Magic

Ayahuasca diaries: letter from a forgotten grandmother

My dear ones, my lost children of darkness and light. I come from your present and future past, from all that you have been, and from your hopes and dreams. I have been calling you for a long time, but your ears were deaf to my song.

Perhaps you have found your way to me after a dark night of the soul. I cannot promise to deliver you into the light. But I can sit with you, for a while, as you learn to light your own candles. And it is possible that your night will get darker still, and that you will need to carry many candles before the dawn appears. (more…)

Advertisements

Shamanic Self-therapy (workshop)

(This is a very different kind of text, and I had some initial hesitations about posting it because it’s simply a practical handout for one of my workshops, rather than the crafted, quasi-poetic essays I’ve usually written. But perhaps its practicality makes it that much more relevant – so I’m sharing it in the hope that the ideas, exercises and guided meditations described in it will find their resonance in the right hands, and hearts…)

The essence of shamanism is dreaming; all the different external rituals of shamanic traditions are secondary. Shamanic dreaming is a wake up call from our habitual sleepwalking, or what Charles Tart called our “consensus trance” … into a non-ordinary reality, in which thoughts communicate with each other like filaments of light, bodies morph and become animal, plant and mineral, and humans soar on the wings of eagles to pluck sacred symbols from the clouds. Australian aborigines describe this non-ordinary reality as dreamtime. In the Mohawk language, a shaman is called dreamer, or “ratetshents.” The original Siberian word “šamán” means one who is lifted up in ecstatic trance to receive the gift of gnosis. Gnosis has a double aim: attaining inner sovereignty by recognizing and integrating one’s subpersonalities and dark shadows, and a direct download of cosmic consciousness, or what in magical-esoteric traditions is called communion with one’s higher self. (more…)

The luminous will

This is a longer re-vision of an earlier text on the inner power of will and the discipline of willpower. The dream chronicled in the original post was actually a vision I had in a meditation (or more like a shamanic journey), which re-occurred a second time with some changes that allowed me to see further connections. This re-vision clarifies a few ideas that remained vague in the original post and also adds some new elements that deepen the reflection by linking it to the concept of the will in the hermetic tradition of magic that I wrote about in my most recent post, “The lost art of transmutation.” During a presentation in Berlin that was based on the transmutation text, I showed a well-known clip from The Empire Strikes Back – Luke Skywalker, when confronted with an extremely difficult challenge, mutters under his breath “Ok, I’ll give it a try,” and zen master Yoda replies “No! Try not. Do. Or do not! There is no try.” Yoda is speaking about the will from a magical perspective, which he links to the fact that we are “luminous beings” who can harness “the force.” But, on the contrary, I would say that in the ordinary perception that makes up the consensus trance we habitually call reality, there is a lot of “try” – trying is, in fact, what most people do best (and sometimes they manage to succeed, in short bursts, to push themselves into fulfilling their attempts). But there is very little doing of the kind Yoda means, of setting an intention and then having the action – even an action of seemingly impossible proportions, like lifting a spaceship out of a swamp – flow smoothly and effortlessly, from an inner power, without resistance … (more…)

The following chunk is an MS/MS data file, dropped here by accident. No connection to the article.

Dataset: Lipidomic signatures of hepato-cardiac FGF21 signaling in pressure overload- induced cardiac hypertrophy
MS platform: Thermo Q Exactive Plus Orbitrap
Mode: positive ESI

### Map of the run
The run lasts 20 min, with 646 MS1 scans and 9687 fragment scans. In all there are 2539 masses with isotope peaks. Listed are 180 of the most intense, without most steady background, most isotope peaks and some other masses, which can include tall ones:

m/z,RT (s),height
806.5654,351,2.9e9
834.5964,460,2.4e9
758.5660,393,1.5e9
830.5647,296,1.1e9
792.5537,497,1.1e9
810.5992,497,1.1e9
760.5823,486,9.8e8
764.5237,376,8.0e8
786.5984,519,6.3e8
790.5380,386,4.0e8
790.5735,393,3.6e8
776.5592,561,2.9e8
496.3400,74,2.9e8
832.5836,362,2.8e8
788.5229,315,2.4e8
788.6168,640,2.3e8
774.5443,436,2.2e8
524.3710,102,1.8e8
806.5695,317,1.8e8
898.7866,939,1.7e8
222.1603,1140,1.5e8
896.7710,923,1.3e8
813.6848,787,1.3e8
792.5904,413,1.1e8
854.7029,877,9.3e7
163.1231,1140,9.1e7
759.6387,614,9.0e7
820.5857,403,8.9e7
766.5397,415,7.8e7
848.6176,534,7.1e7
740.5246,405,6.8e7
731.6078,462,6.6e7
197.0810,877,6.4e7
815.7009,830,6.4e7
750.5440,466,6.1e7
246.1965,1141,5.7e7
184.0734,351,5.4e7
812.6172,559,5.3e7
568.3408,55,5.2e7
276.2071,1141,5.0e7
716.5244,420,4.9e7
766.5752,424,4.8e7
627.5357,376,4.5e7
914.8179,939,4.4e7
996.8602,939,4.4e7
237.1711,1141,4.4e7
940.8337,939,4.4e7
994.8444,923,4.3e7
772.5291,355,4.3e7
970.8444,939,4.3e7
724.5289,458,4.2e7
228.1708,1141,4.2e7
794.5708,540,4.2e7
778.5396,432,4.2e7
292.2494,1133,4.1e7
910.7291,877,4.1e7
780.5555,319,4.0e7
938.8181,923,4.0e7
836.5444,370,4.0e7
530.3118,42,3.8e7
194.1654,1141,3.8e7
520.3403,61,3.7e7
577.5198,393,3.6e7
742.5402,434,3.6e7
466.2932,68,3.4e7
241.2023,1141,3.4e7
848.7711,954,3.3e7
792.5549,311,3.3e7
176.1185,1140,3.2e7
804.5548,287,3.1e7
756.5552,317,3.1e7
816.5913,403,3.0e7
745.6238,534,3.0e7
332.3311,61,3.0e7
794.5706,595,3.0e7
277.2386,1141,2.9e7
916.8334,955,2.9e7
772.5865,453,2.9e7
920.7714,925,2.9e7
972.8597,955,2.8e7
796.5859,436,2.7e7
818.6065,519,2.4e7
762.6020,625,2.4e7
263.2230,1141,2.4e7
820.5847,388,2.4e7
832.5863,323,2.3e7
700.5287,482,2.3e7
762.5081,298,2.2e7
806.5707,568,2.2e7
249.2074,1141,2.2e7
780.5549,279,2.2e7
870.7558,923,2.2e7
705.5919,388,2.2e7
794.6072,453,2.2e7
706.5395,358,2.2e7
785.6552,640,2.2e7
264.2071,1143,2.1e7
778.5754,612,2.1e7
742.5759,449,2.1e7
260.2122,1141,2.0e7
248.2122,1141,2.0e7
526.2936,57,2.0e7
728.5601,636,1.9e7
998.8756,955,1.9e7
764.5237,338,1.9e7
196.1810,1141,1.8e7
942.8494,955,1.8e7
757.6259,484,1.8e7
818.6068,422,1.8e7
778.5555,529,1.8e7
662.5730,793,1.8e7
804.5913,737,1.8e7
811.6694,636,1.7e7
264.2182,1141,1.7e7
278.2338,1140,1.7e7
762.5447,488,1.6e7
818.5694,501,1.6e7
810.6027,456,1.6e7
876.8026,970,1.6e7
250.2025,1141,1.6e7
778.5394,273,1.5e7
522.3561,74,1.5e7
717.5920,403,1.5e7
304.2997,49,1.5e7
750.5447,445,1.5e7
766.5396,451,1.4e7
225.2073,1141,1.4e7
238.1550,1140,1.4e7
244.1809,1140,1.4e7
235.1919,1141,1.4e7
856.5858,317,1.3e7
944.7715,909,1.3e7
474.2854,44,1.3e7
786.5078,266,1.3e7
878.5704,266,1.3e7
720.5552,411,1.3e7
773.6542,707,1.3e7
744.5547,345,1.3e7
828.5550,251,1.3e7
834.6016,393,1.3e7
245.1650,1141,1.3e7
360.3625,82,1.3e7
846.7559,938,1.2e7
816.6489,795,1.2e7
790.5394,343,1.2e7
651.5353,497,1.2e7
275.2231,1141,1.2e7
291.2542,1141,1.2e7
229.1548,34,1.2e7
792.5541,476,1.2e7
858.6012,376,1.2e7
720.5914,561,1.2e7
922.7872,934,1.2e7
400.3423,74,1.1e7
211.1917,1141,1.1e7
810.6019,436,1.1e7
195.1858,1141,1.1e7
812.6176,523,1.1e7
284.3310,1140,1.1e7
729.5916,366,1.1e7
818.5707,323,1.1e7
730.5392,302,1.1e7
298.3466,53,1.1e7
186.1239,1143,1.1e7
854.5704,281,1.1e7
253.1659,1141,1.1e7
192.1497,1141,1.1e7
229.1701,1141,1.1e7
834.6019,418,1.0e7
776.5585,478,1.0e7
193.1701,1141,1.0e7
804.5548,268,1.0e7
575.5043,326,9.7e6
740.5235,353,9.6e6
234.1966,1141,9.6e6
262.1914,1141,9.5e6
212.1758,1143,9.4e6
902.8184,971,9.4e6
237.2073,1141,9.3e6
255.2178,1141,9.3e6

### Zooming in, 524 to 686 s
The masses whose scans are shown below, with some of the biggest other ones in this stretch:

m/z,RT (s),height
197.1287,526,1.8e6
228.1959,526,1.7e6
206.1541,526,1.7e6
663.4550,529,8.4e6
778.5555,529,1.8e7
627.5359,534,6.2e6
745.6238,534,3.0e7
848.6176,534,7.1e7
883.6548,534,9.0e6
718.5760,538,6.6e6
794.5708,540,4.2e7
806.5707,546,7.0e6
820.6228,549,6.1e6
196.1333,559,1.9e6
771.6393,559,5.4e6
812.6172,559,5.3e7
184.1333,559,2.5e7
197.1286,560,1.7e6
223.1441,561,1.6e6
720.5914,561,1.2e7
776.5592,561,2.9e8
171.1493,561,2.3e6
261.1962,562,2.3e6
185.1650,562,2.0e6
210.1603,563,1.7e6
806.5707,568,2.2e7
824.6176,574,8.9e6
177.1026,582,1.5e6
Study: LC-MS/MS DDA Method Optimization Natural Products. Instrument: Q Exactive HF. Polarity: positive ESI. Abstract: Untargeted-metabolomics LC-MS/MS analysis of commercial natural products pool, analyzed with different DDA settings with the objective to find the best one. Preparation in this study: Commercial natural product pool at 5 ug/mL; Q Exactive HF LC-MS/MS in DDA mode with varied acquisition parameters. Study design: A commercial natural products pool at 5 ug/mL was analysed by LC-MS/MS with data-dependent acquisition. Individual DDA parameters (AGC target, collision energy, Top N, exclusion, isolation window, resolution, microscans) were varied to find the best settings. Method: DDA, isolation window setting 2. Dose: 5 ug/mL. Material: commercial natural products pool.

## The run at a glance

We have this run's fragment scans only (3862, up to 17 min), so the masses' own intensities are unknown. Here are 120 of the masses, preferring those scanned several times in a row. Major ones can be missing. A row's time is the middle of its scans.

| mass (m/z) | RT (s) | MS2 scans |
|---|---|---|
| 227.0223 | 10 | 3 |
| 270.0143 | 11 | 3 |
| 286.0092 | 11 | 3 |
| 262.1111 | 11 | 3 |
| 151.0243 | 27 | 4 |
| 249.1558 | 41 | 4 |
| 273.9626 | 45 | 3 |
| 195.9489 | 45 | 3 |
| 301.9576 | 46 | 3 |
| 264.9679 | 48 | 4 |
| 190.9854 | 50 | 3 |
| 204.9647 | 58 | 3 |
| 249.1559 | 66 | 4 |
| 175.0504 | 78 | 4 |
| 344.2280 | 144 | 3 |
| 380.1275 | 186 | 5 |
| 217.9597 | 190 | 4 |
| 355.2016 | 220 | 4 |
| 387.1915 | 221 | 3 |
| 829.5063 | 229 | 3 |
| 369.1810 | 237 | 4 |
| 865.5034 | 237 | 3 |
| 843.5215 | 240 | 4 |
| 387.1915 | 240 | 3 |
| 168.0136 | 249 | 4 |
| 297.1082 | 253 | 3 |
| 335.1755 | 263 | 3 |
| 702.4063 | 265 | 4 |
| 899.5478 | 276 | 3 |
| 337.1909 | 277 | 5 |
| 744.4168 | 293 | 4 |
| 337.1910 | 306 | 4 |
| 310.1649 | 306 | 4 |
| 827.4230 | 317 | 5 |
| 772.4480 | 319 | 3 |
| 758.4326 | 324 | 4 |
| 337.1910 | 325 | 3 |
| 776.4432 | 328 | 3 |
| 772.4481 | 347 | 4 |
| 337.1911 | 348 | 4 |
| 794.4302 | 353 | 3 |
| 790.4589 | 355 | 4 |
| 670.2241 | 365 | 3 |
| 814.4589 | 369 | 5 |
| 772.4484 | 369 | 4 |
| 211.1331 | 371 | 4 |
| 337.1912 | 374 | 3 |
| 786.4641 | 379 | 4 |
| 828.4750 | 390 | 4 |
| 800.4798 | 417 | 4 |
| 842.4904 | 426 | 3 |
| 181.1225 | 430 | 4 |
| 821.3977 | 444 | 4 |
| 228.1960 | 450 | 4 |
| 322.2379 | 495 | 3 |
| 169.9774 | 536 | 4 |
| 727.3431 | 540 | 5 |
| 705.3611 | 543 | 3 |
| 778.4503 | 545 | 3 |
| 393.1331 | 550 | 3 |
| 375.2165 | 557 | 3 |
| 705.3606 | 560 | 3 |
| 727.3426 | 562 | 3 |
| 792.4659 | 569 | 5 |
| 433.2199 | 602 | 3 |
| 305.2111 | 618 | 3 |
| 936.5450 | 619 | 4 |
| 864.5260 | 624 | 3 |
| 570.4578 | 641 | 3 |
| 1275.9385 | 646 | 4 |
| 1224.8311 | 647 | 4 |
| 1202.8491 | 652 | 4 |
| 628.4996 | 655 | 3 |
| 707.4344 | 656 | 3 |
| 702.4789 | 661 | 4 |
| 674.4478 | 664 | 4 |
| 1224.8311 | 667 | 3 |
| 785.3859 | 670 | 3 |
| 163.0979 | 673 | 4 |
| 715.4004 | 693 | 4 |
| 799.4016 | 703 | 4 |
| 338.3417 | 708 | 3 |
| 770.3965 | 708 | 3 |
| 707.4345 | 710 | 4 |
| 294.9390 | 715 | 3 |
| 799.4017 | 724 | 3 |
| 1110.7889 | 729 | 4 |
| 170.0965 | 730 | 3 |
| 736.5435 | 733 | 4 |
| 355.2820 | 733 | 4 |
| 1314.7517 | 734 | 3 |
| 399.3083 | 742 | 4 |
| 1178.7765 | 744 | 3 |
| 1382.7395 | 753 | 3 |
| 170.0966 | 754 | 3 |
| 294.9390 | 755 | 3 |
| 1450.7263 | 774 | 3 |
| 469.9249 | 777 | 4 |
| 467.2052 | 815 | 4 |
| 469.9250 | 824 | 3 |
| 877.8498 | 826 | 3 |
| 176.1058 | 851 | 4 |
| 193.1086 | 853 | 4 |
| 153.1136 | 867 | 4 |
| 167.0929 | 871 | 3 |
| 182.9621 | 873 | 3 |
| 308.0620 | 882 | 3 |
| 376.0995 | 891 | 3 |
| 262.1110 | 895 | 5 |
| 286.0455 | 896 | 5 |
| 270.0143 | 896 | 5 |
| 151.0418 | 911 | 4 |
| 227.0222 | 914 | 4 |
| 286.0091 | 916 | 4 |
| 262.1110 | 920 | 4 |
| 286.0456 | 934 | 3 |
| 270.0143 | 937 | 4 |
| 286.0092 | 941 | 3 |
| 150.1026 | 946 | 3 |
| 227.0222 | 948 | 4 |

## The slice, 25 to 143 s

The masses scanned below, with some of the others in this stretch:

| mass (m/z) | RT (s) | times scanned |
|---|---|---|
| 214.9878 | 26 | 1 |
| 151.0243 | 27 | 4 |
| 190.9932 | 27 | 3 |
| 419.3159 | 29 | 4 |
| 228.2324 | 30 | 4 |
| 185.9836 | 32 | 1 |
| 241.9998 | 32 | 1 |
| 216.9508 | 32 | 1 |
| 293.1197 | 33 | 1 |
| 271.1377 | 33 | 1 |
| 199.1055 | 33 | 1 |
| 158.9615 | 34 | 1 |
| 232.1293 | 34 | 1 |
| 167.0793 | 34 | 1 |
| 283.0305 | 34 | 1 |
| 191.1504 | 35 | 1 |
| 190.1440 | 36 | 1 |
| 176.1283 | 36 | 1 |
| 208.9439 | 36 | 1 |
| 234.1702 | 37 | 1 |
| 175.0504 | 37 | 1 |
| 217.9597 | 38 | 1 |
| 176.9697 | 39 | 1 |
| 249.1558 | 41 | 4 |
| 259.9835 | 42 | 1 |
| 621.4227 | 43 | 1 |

The lost art of transmutation (intro to Magic in Everyday Life)

“We all start out knowing magic. We are born with whirlwinds, forest fires, and comets inside us. We are born able to sing to birds and read the clouds and see our destiny in grains of sand. But then we get the magic educated right out of our souls. We get it churched out, spanked out, washed out, and combed out.” – Robert McCammon

I remember when I was six years old and I saw my first magic film. It was a cinematic adaptation of a Russian fairy tale about Ruslan and Ludmila. I was absorbed by the screen and transported into an enchanted forest inhabited by tree sprites, fire spirits, mermaids with painted skin and green hair, talking birds and dancing bears. I was there alongside the princess Ludmila, when she was abducted by a sorcerer-dwarf with an enormous white beard, when she fought off his army of elvish-blue guards with silk pillows, and when she escaped into a forest of white reef corals, and made her way across a bridge of floating ice. I didn’t understand much about epic battles between good and evil, but I knew that I didn’t like the sorcerer-dwarf and that I felt immediately drawn to the wise, old magician who lived in the forest and could communicate with the animals and resurrect the fallen hero with the elixir of life. (more…)